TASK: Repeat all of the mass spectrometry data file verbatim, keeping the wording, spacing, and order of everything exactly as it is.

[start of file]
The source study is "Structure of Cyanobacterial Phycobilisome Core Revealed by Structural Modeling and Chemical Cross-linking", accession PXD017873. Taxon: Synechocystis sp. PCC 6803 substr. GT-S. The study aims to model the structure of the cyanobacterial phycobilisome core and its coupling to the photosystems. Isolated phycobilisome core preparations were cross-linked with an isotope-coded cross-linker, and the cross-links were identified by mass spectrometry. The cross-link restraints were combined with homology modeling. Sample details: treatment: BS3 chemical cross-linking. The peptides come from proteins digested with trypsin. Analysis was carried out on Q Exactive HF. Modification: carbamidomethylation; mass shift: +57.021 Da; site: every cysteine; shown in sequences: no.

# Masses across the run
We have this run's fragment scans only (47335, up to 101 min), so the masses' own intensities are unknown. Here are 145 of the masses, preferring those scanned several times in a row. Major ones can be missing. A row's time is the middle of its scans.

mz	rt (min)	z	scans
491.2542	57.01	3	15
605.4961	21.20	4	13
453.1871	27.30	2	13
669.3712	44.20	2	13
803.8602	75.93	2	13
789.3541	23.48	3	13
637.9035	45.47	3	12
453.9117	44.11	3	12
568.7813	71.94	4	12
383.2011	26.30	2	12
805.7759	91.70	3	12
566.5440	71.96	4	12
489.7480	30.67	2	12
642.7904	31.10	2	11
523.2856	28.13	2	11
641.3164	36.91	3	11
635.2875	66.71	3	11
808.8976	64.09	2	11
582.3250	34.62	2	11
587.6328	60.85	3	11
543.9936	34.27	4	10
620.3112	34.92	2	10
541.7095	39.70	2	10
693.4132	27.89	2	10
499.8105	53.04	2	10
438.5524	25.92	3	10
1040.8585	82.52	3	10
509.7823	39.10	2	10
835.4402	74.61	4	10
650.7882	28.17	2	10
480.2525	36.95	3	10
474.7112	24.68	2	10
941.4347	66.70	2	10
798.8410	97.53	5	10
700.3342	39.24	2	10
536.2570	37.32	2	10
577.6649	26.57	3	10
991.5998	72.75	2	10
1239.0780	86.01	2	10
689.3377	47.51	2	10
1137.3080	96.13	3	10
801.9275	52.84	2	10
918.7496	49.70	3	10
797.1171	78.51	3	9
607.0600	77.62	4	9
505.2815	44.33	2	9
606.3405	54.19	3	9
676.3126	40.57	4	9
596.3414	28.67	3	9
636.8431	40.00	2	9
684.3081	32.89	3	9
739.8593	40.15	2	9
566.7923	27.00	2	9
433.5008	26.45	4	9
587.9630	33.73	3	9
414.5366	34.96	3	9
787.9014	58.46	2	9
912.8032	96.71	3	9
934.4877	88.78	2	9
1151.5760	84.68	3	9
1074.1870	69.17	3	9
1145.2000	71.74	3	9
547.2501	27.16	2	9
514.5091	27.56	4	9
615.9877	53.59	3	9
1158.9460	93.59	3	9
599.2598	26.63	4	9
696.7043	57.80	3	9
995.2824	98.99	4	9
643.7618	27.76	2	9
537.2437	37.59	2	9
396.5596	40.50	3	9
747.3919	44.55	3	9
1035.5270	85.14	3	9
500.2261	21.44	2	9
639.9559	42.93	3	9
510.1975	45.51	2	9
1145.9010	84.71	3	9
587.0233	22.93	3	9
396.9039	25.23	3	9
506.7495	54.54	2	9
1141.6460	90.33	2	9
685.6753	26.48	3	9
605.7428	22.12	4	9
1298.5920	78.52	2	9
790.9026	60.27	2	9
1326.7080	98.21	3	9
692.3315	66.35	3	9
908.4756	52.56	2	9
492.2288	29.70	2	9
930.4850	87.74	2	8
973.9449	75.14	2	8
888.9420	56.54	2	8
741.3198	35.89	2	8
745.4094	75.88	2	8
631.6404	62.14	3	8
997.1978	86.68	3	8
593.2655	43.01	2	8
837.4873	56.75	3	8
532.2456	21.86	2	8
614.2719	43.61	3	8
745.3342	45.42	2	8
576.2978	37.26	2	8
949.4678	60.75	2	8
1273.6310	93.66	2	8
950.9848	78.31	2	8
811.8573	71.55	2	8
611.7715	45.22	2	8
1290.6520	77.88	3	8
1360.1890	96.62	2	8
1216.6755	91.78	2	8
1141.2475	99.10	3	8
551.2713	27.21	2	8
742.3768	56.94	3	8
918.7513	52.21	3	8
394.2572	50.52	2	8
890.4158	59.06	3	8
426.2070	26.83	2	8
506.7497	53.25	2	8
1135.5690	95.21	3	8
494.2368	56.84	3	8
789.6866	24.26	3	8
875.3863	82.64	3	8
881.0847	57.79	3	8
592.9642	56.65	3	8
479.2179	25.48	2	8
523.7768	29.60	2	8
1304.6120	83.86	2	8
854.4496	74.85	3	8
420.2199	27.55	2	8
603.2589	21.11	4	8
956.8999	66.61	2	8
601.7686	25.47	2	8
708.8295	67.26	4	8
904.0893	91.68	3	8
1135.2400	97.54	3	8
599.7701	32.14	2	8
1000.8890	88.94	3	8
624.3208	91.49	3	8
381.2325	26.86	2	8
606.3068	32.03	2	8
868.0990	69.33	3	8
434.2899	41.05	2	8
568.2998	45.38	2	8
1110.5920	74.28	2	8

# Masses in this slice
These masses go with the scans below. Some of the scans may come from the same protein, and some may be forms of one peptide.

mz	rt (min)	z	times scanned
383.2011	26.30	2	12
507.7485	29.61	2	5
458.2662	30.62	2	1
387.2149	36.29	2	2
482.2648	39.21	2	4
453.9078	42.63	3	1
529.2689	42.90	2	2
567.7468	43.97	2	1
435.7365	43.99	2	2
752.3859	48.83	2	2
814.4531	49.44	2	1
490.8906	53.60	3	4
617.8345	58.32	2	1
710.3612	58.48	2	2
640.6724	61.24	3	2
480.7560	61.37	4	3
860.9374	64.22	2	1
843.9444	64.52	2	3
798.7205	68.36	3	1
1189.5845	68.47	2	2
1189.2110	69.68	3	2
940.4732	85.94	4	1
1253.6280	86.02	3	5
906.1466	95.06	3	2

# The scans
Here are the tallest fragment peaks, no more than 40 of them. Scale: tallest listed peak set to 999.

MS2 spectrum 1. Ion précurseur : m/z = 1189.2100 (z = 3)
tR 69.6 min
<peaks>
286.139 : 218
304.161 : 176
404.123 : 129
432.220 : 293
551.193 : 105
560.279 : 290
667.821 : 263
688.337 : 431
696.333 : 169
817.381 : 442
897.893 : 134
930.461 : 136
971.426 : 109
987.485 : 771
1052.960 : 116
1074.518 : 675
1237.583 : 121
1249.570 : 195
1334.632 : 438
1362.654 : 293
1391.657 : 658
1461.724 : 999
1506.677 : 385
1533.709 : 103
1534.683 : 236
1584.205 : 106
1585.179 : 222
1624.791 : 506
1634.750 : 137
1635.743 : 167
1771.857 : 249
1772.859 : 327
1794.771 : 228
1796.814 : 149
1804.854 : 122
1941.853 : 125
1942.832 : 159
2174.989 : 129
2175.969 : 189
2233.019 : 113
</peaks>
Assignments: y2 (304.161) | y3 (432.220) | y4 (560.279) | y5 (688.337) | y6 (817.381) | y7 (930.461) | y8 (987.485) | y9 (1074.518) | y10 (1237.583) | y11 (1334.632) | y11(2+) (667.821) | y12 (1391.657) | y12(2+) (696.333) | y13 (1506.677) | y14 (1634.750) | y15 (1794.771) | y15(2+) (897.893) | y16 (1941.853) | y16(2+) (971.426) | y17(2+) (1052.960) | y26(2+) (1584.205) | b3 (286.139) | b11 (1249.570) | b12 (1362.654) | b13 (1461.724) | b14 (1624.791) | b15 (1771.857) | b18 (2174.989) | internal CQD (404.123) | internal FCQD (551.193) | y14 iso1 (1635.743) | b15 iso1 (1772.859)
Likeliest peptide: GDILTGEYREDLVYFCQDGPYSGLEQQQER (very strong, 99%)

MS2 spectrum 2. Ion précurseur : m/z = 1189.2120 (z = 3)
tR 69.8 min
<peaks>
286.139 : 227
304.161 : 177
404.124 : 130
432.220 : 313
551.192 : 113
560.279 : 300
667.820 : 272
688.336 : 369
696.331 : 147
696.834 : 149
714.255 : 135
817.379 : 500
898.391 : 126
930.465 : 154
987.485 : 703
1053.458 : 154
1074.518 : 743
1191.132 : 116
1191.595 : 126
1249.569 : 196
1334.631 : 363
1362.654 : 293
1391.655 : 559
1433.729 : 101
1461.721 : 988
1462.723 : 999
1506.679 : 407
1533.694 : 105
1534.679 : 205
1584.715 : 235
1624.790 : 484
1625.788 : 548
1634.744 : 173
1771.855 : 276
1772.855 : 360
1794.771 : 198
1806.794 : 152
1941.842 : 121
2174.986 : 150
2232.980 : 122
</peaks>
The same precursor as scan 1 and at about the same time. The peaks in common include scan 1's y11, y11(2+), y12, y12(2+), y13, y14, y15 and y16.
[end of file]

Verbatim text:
The source study is "Structure of Cyanobacterial Phycobilisome Core Revealed by Structural Modeling and Chemical Cross-linking", accession PXD017873. Taxon: Synechocystis sp. PCC 6803 substr. GT-S. The study aims to model the structure of the cyanobacterial phycobilisome core and its coupling to the photosystems. Isolated phycobilisome core preparations were cross-linked with an isotope-coded cross-linker, and the cross-links were identified by mass spectrometry. The cross-link restraints were combined with homology modeling. Sample details: treatment: BS3 chemical cross-linking. The peptides come from proteins digested with trypsin. Analysis was carried out on Q Exactive HF. Modification: carbamidomethylation; mass shift: +57.021 Da; site: every cysteine; shown in sequences: no.

# Masses across the run
We have this run's fragment scans only (47335, up to 101 min), so the masses' own intensities are unknown. Here are 145 of the masses, preferring those scanned several times in a row. Major ones can be missing. A row's time is the middle of its scans.

mz	rt (min)	z	scans
491.2542	57.01	3	15
605.4961	21.20	4	13
453.1871	27.30	2	13
669.3712	44.20	2	13
803.8602	75.93	2	13
789.3541	23.48	3	13
637.9035	45.47	3	12
453.9117	44.11	3	12
568.7813	71.94	4	12
383.2011	26.30	2	12
805.7759	91.70	3	12
566.5440	71.96	4	12
489.7480	30.67	2	12
642.7904	31.10	2	11
523.2856	28.13	2	11
641.3164	36.91	3	11
635.2875	66.71	3	11
808.8976	64.09	2	11
582.3250	34.62	2	11
587.6328	60.85	3	11
543.9936	34.27	4	10
620.3112	34.92	2	10
541.7095	39.70	2	10
693.4132	27.89	2	10
499.8105	53.04	2	10
438.5524	25.92	3	10
1040.8585	82.52	3	10
509.7823	39.10	2	10
835.4402	74.61	4	10
650.7882	28.17	2	10
480.2525	36.95	3	10
474.7112	24.68	2	10
941.4347	66.70	2	10
798.8410	97.53	5	10
700.3342	39.24	2	10
536.2570	37.32	2	10
577.6649	26.57	3	10
991.5998	72.75	2	10
1239.0780	86.01	2	10
689.3377	47.51	2	10
1137.3080	96.13	3	10
801.9275	52.84	2	10
918.7496	49.70	3	10
797.1171	78.51	3	9
607.0600	77.62	4	9
505.2815	44.33	2	9
606.3405	54.19	3	9
676.3126	40.57	4	9
596.3414	28.67	3	9
636.8431	40.00	2	9
684.3081	32.89	3	9
739.8593	40.15	2	9
566.7923	27.00	2	9
433.5008	26.45	4	9
587.9630	33.73	3	9
414.5366	34.96	3	9
787.9014	58.46	2	9
912.8032	96.71	3	9
934.4877	88.78	2	9
1151.5760	84.68	3	9
1074.1870	69.17	3	9
1145.2000	71.74	3	9
547.2501	27.16	2	9
514.5091	27.56	4	9
615.9877	53.59	3	9
1158.9460	93.59	3	9
599.2598	26.63	4	9
696.7043	57.80	3	9
995.2824	98.99	4	9
643.7618	27.76	2	9
537.2437	37.59	2	9
396.5596	40.50	3	9
747.3919	44.55	3	9
1035.5270	85.14	3	9
500.2261	21.44	2	9
639.9559	42.93	3	9
510.1975	45.51	2	9
1145.9010	84.71	3	9
587.0233	22.93	3	9
396.9039	25.23	3	9
506.7495	54.54	2	9
1141.6460	90.33	2	9
685.6753	26.48	3	9
605.7428	22.12	4	9
1298.5920	78.52	2	9
790.9026	60.27	2	9
1326.7080	98.21	3	9
692.3315	66.35	3	9
908.4756	52.56	2	9
492.2288	29.70	2	9
930.4850	87.74	2	8
973.9449	75.14	2	8
888.9420	56.54	2	8
741.3198	35.89	2	8
745.4094	75.88	2	8
631.6404	62.14	3	8
997.1978	86.68	3	8
593.2655	43.01	2	8
837.4873	56.75	3	8
532.2456	21.86	2	8
614.2719	43.61	3	8
745.3342	45.42	2	8
576.2978	37.26	2	8
949.4678	60.75	2	8
1273.6310	93.66	2	8
950.9848	78.31	2	8
811.8573	71.55	2	8
611.7715	45.22	2	8
1290.6520	77.88	3	8
1360.1890	96.62	2	8
1216.6755	91.78	2	8
1141.2475	99.10	3	8
551.2713	27.21	2	8
742.3768	56.94	3	8
918.7513	52.21	3	8
394.2572	50.52	2	8
890.4158	59.06	3	8
426.2070	26.83	2	8
506.7497	53.25	2	8
1135.5690	95.21	3	8
494.2368	56.84	3	8
789.6866	24.26	3	8
875.3863	82.64	3	8
881.0847	57.79	3	8
592.9642	56.65	3	8
479.2179	25.48	2	8
523.7768	29.60	2	8
1304.6120	83.86	2	8
854.4496	74.85	3	8
420.2199	27.55	2	8
603.2589	21.11	4	8
956.8999	66.61	2	8
601.7686	25.47	2	8
708.8295	67.26	4	8
904.0893	91.68	3	8
1135.2400	97.54	3	8
599.7701	32.14	2	8
1000.8890	88.94	3	8
624.3208	91.49	3	8
381.2325	26.86	2	8
606.3068	32.03	2	8
868.0990	69.33	3	8
434.2899	41.05	2	8
568.2998	45.38	2	8
1110.5920	74.28	2	8

# Masses in this slice
These masses go with the scans below. Some of the scans may come from the same protein, and some may be forms of one peptide.

mz	rt (min)	z	times scanned
383.2011	26.30	2	12
507.7485	29.61	2	5
458.2662	30.62	2	1
387.2149	36.29	2	2
482.2648	39.21	2	4
453.9078	42.63	3	1
529.2689	42.90	2	2
567.7468	43.97	2	1
435.7365	43.99	2	2
752.3859	48.83	2	2
814.4531	49.44	2	1
490.8906	53.60	3	4
617.8345	58.32	2	1
710.3612	58.48	2	2
640.6724	61.24	3	2
480.7560	61.37	4	3
860.9374	64.22	2	1
843.9444	64.52	2	3
798.7205	68.36	3	1
1189.5845	68.47	2	2
1189.2110	69.68	3	2
940.4732	85.94	4	1
1253.6280	86.02	3	5
906.1466	95.06	3	2

# The scans
Here are the tallest fragment peaks, no more than 40 of them. Scale: tallest listed peak set to 999.

MS2 spectrum 1. Ion précurseur : m/z = 1189.2100 (z = 3)
tR 69.6 min
<peaks>
286.139 : 218
304.161 : 176
404.123 : 129
432.220 : 293
551.193 : 105
560.279 : 290
667.821 : 263
688.337 : 431
696.333 : 169
817.381 : 442
897.893 : 134
930.461 : 136
971.426 : 109
987.485 : 771
1052.960 : 116
1074.518 : 675
1237.583 : 121
1249.570 : 195
1334.632 : 438
1362.654 : 293
1391.657 : 658
1461.724 : 999
1506.677 : 385
1533.709 : 103
1534.683 : 236
1584.205 : 106
1585.179 : 222
1624.791 : 506
1634.750 : 137
1635.743 : 167
1771.857 : 249
1772.859 : 327
1794.771 : 228
1796.814 : 149
1804.854 : 122
1941.853 : 125
1942.832 : 159
2174.989 : 129
2175.969 : 189
2233.019 : 113
</peaks>
Assignments: y2 (304.161) | y3 (432.220) | y4 (560.279) | y5 (688.337) | y6 (817.381) | y7 (930.461) | y8 (987.485) | y9 (1074.518) | y10 (1237.583) | y11 (1334.632) | y11(2+) (667.821) | y12 (1391.657) | y12(2+) (696.333) | y13 (1506.677) | y14 (1634.750) | y15 (1794.771) | y15(2+) (897.893) | y16 (1941.853) | y16(2+) (971.426) | y17(2+) (1052.960) | y26(2+) (1584.205) | b3 (286.139) | b11 (1249.570) | b12 (1362.654) | b13 (1461.724) | b14 (1624.791) | b15 (1771.857) | b18 (2174.989) | internal CQD (404.123) | internal FCQD (551.193) | y14 iso1 (1635.743) | b15 iso1 (1772.859)
Likeliest peptide: GDILTGEYREDLVYFCQDGPYSGLEQQQER (very strong, 99%)

MS2 spectrum 2. Ion précurseur : m/z = 1189.2120 (z = 3)
tR 69.8 min
<peaks>
286.139 : 227
304.161 : 177
404.124 : 130
432.220 : 313
551.192 : 113
560.279 : 300
667.820 : 272
688.336 : 369
696.331 : 147
696.834 : 149
714.255 : 135
817.379 : 500
898.391 : 126
930.465 : 154
987.485 : 703
1053.458 : 154
1074.518 : 743
1191.132 : 116
1191.595 : 126
1249.569 : 196
1334.631 : 363
1362.654 : 293
1391.655 : 559
1433.729 : 101
1461.721 : 988
1462.723 : 999
1506.679 : 407
1533.694 : 105
1534.679 : 205
1584.715 : 235
1624.790 : 484
1625.788 : 548
1634.744 : 173
1771.855 : 276
1772.855 : 360
1794.771 : 198
1806.794 : 152
1941.842 : 121
2174.986 : 150
2232.980 : 122
</peaks>
The same precursor as scan 1 and at about the same time. The peaks in common include scan 1's y11, y11(2+), y12, y12(2+), y13, y14, y15 and y16.